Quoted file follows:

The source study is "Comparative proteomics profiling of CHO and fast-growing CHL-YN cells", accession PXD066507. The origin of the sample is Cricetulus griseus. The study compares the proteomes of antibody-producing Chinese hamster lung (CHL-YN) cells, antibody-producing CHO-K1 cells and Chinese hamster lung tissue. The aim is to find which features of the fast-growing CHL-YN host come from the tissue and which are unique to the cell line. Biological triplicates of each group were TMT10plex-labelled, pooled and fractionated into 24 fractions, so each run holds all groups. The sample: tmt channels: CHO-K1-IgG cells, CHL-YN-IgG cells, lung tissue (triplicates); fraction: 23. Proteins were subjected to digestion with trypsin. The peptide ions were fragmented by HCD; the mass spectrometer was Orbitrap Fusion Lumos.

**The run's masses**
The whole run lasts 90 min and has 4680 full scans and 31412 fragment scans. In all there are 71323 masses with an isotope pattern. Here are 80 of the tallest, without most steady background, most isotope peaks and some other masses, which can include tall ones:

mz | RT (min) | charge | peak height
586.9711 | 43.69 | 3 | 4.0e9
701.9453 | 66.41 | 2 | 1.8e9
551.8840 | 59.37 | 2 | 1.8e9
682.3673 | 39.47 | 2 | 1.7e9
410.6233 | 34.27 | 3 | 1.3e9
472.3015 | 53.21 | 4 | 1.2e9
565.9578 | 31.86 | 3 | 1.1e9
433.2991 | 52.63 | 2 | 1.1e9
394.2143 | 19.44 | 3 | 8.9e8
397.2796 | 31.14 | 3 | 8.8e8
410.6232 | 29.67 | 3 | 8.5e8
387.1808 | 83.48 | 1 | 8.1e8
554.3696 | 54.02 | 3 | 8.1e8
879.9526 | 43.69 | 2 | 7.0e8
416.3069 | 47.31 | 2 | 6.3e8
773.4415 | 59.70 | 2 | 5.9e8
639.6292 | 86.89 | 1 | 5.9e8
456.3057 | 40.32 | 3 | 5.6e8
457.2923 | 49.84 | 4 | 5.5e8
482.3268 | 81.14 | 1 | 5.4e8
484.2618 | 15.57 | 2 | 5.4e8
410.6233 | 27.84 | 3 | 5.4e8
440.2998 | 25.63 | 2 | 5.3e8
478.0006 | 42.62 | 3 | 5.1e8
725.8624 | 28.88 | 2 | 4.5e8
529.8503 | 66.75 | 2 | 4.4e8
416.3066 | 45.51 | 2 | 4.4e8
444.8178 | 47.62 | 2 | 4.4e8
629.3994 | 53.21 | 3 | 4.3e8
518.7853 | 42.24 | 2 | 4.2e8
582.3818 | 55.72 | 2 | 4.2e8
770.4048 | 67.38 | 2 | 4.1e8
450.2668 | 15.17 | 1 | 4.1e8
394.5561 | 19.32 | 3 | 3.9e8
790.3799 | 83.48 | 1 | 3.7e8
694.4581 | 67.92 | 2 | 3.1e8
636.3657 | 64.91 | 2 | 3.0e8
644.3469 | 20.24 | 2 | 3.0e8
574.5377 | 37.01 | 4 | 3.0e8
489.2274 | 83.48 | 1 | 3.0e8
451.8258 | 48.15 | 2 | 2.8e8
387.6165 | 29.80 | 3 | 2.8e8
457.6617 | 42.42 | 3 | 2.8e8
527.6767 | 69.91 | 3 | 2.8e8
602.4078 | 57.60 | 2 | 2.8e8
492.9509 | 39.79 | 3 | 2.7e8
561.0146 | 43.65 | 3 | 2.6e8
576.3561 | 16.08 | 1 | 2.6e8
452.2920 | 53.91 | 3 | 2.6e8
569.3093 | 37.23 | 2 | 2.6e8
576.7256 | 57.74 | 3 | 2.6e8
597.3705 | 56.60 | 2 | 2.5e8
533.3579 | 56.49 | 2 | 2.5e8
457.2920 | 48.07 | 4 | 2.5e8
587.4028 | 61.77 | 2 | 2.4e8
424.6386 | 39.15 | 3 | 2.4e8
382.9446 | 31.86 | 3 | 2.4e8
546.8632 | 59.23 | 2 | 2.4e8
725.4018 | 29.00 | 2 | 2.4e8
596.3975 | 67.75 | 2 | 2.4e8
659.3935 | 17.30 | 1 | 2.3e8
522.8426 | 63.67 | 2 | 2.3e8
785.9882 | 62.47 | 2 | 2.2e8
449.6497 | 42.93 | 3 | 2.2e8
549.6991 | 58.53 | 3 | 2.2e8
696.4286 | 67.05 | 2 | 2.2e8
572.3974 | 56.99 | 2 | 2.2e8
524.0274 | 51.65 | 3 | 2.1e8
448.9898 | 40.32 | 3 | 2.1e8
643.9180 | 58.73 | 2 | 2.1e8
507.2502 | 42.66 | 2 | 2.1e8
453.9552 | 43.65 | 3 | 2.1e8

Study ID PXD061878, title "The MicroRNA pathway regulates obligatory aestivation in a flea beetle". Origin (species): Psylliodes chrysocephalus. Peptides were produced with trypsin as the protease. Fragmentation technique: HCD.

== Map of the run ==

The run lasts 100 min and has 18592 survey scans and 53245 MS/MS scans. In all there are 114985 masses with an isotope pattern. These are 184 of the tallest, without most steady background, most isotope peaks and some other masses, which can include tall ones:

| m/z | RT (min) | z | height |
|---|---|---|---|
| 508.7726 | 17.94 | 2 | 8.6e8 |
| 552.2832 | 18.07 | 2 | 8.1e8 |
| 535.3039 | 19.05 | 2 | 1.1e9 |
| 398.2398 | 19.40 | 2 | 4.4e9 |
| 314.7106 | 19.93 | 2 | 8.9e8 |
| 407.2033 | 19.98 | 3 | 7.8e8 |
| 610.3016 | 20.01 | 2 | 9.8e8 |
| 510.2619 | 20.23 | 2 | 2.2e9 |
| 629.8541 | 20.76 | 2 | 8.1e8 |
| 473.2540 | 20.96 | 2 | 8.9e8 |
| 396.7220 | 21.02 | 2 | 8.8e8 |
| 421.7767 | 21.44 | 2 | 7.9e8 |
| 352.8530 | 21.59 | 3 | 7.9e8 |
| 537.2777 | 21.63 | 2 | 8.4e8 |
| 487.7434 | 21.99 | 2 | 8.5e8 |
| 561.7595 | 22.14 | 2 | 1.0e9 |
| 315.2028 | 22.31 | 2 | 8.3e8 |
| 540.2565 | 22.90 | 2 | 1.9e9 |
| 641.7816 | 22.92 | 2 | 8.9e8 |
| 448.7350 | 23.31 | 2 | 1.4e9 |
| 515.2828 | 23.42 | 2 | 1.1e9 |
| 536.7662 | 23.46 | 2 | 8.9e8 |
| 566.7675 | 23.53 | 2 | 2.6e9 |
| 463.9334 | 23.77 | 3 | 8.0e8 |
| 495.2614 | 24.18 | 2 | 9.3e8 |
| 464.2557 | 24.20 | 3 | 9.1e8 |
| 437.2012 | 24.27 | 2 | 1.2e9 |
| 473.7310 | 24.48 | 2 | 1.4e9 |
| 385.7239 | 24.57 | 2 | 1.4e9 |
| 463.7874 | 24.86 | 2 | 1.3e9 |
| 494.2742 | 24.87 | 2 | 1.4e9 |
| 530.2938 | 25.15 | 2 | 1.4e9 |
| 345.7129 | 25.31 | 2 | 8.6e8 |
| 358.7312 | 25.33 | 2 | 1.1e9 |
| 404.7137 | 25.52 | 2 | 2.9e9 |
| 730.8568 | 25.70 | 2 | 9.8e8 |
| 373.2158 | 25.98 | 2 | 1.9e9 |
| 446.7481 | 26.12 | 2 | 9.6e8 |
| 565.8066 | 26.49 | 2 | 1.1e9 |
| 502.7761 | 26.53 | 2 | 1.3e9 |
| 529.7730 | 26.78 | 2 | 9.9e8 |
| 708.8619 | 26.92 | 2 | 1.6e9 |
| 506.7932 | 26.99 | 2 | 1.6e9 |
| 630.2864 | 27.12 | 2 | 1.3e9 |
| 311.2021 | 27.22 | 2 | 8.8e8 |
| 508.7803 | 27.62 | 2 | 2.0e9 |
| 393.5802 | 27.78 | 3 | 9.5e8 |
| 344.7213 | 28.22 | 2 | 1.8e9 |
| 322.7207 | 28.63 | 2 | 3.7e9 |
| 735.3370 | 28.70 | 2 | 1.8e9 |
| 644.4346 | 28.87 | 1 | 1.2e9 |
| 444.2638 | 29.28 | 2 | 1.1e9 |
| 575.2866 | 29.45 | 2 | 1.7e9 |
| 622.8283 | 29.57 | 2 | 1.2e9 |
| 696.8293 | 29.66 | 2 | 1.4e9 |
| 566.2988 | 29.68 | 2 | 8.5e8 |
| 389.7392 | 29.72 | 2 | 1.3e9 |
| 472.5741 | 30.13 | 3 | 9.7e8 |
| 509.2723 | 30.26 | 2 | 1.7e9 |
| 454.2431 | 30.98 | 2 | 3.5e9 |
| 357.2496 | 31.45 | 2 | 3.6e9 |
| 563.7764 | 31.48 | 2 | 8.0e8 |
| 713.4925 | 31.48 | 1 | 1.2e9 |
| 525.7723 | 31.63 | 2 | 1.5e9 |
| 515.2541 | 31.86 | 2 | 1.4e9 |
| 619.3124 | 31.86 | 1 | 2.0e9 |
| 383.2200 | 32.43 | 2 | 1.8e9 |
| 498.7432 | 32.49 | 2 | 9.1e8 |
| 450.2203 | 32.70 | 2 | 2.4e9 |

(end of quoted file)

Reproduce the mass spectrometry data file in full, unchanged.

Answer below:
The source study is "Comparative proteomics profiling of CHO and fast-growing CHL-YN cells", accession PXD066507. The origin of the sample is Cricetulus griseus. The study compares the proteomes of antibody-producing Chinese hamster lung (CHL-YN) cells, antibody-producing CHO-K1 cells and Chinese hamster lung tissue. The aim is to find which features of the fast-growing CHL-YN host come from the tissue and which are unique to the cell line. Biological triplicates of each group were TMT10plex-labelled, pooled and fractionated into 24 fractions, so each run holds all groups. The sample: tmt channels: CHO-K1-IgG cells, CHL-YN-IgG cells, lung tissue (triplicates); fraction: 23. Proteins were subjected to digestion with trypsin. The peptide ions were fragmented by HCD; the mass spectrometer was Orbitrap Fusion Lumos.

**The run's masses**
The whole run lasts 90 min and has 4680 full scans and 31412 fragment scans. In all there are 71323 masses with an isotope pattern. Here are 80 of the tallest, without most steady background, most isotope peaks and some other masses, which can include tall ones:

mz | RT (min) | charge | peak height
586.9711 | 43.69 | 3 | 4.0e9
701.9453 | 66.41 | 2 | 1.8e9
551.8840 | 59.37 | 2 | 1.8e9
682.3673 | 39.47 | 2 | 1.7e9
410.6233 | 34.27 | 3 | 1.3e9
472.3015 | 53.21 | 4 | 1.2e9
565.9578 | 31.86 | 3 | 1.1e9
433.2991 | 52.63 | 2 | 1.1e9
394.2143 | 19.44 | 3 | 8.9e8
397.2796 | 31.14 | 3 | 8.8e8
410.6232 | 29.67 | 3 | 8.5e8
387.1808 | 83.48 | 1 | 8.1e8
554.3696 | 54.02 | 3 | 8.1e8
879.9526 | 43.69 | 2 | 7.0e8
416.3069 | 47.31 | 2 | 6.3e8
773.4415 | 59.70 | 2 | 5.9e8
639.6292 | 86.89 | 1 | 5.9e8
456.3057 | 40.32 | 3 | 5.6e8
457.2923 | 49.84 | 4 | 5.5e8
482.3268 | 81.14 | 1 | 5.4e8
484.2618 | 15.57 | 2 | 5.4e8
410.6233 | 27.84 | 3 | 5.4e8
440.2998 | 25.63 | 2 | 5.3e8
478.0006 | 42.62 | 3 | 5.1e8
725.8624 | 28.88 | 2 | 4.5e8
529.8503 | 66.75 | 2 | 4.4e8
416.3066 | 45.51 | 2 | 4.4e8
444.8178 | 47.62 | 2 | 4.4e8
629.3994 | 53.21 | 3 | 4.3e8
518.7853 | 42.24 | 2 | 4.2e8
582.3818 | 55.72 | 2 | 4.2e8
770.4048 | 67.38 | 2 | 4.1e8
450.2668 | 15.17 | 1 | 4.1e8
394.5561 | 19.32 | 3 | 3.9e8
790.3799 | 83.48 | 1 | 3.7e8
694.4581 | 67.92 | 2 | 3.1e8
636.3657 | 64.91 | 2 | 3.0e8
644.3469 | 20.24 | 2 | 3.0e8
574.5377 | 37.01 | 4 | 3.0e8
489.2274 | 83.48 | 1 | 3.0e8
451.8258 | 48.15 | 2 | 2.8e8
387.6165 | 29.80 | 3 | 2.8e8
457.6617 | 42.42 | 3 | 2.8e8
527.6767 | 69.91 | 3 | 2.8e8
602.4078 | 57.60 | 2 | 2.8e8
492.9509 | 39.79 | 3 | 2.7e8
561.0146 | 43.65 | 3 | 2.6e8
576.3561 | 16.08 | 1 | 2.6e8
452.2920 | 53.91 | 3 | 2.6e8
569.3093 | 37.23 | 2 | 2.6e8
576.7256 | 57.74 | 3 | 2.6e8
597.3705 | 56.60 | 2 | 2.5e8
533.3579 | 56.49 | 2 | 2.5e8
457.2920 | 48.07 | 4 | 2.5e8
587.4028 | 61.77 | 2 | 2.4e8
424.6386 | 39.15 | 3 | 2.4e8
382.9446 | 31.86 | 3 | 2.4e8
546.8632 | 59.23 | 2 | 2.4e8
725.4018 | 29.00 | 2 | 2.4e8
596.3975 | 67.75 | 2 | 2.4e8
659.3935 | 17.30 | 1 | 2.3e8
522.8426 | 63.67 | 2 | 2.3e8
785.9882 | 62.47 | 2 | 2.2e8
449.6497 | 42.93 | 3 | 2.2e8
549.6991 | 58.53 | 3 | 2.2e8
696.4286 | 67.05 | 2 | 2.2e8
572.3974 | 56.99 | 2 | 2.2e8
524.0274 | 51.65 | 3 | 2.1e8
448.9898 | 40.32 | 3 | 2.1e8
643.9180 | 58.73 | 2 | 2.1e8
507.2502 | 42.66 | 2 | 2.1e8
453.9552 | 43.65 | 3 | 2.1e8

Study ID PXD061878, title "The MicroRNA pathway regulates obligatory aestivation in a flea beetle". Origin (species): Psylliodes chrysocephalus. Peptides were produced with trypsin as the protease. Fragmentation technique: HCD.

== Map of the run ==

The run lasts 100 min and has 18592 survey scans and 53245 MS/MS scans. In all there are 114985 masses with an isotope pattern. These are 184 of the tallest, without most steady background, most isotope peaks and some other masses, which can include tall ones:

| m/z | RT (min) | z | height |
|---|---|---|---|
| 508.7726 | 17.94 | 2 | 8.6e8 |
| 552.2832 | 18.07 | 2 | 8.1e8 |
| 535.3039 | 19.05 | 2 | 1.1e9 |
| 398.2398 | 19.40 | 2 | 4.4e9 |
| 314.7106 | 19.93 | 2 | 8.9e8 |
| 407.2033 | 19.98 | 3 | 7.8e8 |
| 610.3016 | 20.01 | 2 | 9.8e8 |
| 510.2619 | 20.23 | 2 | 2.2e9 |
| 629.8541 | 20.76 | 2 | 8.1e8 |
| 473.2540 | 20.96 | 2 | 8.9e8 |
| 396.7220 | 21.02 | 2 | 8.8e8 |
| 421.7767 | 21.44 | 2 | 7.9e8 |
| 352.8530 | 21.59 | 3 | 7.9e8 |
| 537.2777 | 21.63 | 2 | 8.4e8 |
| 487.7434 | 21.99 | 2 | 8.5e8 |
| 561.7595 | 22.14 | 2 | 1.0e9 |
| 315.2028 | 22.31 | 2 | 8.3e8 |
| 540.2565 | 22.90 | 2 | 1.9e9 |
| 641.7816 | 22.92 | 2 | 8.9e8 |
| 448.7350 | 23.31 | 2 | 1.4e9 |
| 515.2828 | 23.42 | 2 | 1.1e9 |
| 536.7662 | 23.46 | 2 | 8.9e8 |
| 566.7675 | 23.53 | 2 | 2.6e9 |
| 463.9334 | 23.77 | 3 | 8.0e8 |
| 495.2614 | 24.18 | 2 | 9.3e8 |
| 464.2557 | 24.20 | 3 | 9.1e8 |
| 437.2012 | 24.27 | 2 | 1.2e9 |
| 473.7310 | 24.48 | 2 | 1.4e9 |
| 385.7239 | 24.57 | 2 | 1.4e9 |
| 463.7874 | 24.86 | 2 | 1.3e9 |
| 494.2742 | 24.87 | 2 | 1.4e9 |
| 530.2938 | 25.15 | 2 | 1.4e9 |
| 345.7129 | 25.31 | 2 | 8.6e8 |
| 358.7312 | 25.33 | 2 | 1.1e9 |
| 404.7137 | 25.52 | 2 | 2.9e9 |
| 730.8568 | 25.70 | 2 | 9.8e8 |
| 373.2158 | 25.98 | 2 | 1.9e9 |
| 446.7481 | 26.12 | 2 | 9.6e8 |
| 565.8066 | 26.49 | 2 | 1.1e9 |
| 502.7761 | 26.53 | 2 | 1.3e9 |
| 529.7730 | 26.78 | 2 | 9.9e8 |
| 708.8619 | 26.92 | 2 | 1.6e9 |
| 506.7932 | 26.99 | 2 | 1.6e9 |
| 630.2864 | 27.12 | 2 | 1.3e9 |
| 311.2021 | 27.22 | 2 | 8.8e8 |
| 508.7803 | 27.62 | 2 | 2.0e9 |
| 393.5802 | 27.78 | 3 | 9.5e8 |
| 344.7213 | 28.22 | 2 | 1.8e9 |
| 322.7207 | 28.63 | 2 | 3.7e9 |
| 735.3370 | 28.70 | 2 | 1.8e9 |
| 644.4346 | 28.87 | 1 | 1.2e9 |
| 444.2638 | 29.28 | 2 | 1.1e9 |
| 575.2866 | 29.45 | 2 | 1.7e9 |
| 622.8283 | 29.57 | 2 | 1.2e9 |
| 696.8293 | 29.66 | 2 | 1.4e9 |
| 566.2988 | 29.68 | 2 | 8.5e8 |
| 389.7392 | 29.72 | 2 | 1.3e9 |
| 472.5741 | 30.13 | 3 | 9.7e8 |
| 509.2723 | 30.26 | 2 | 1.7e9 |
| 454.2431 | 30.98 | 2 | 3.5e9 |
| 357.2496 | 31.45 | 2 | 3.6e9 |
| 563.7764 | 31.48 | 2 | 8.0e8 |
| 713.4925 | 31.48 | 1 | 1.2e9 |
| 525.7723 | 31.63 | 2 | 1.5e9 |
| 515.2541 | 31.86 | 2 | 1.4e9 |
| 619.3124 | 31.86 | 1 | 2.0e9 |
| 383.2200 | 32.43 | 2 | 1.8e9 |
| 498.7432 | 32.49 | 2 | 9.1e8 |
| 450.2203 | 32.70 | 2 | 2.4e9 |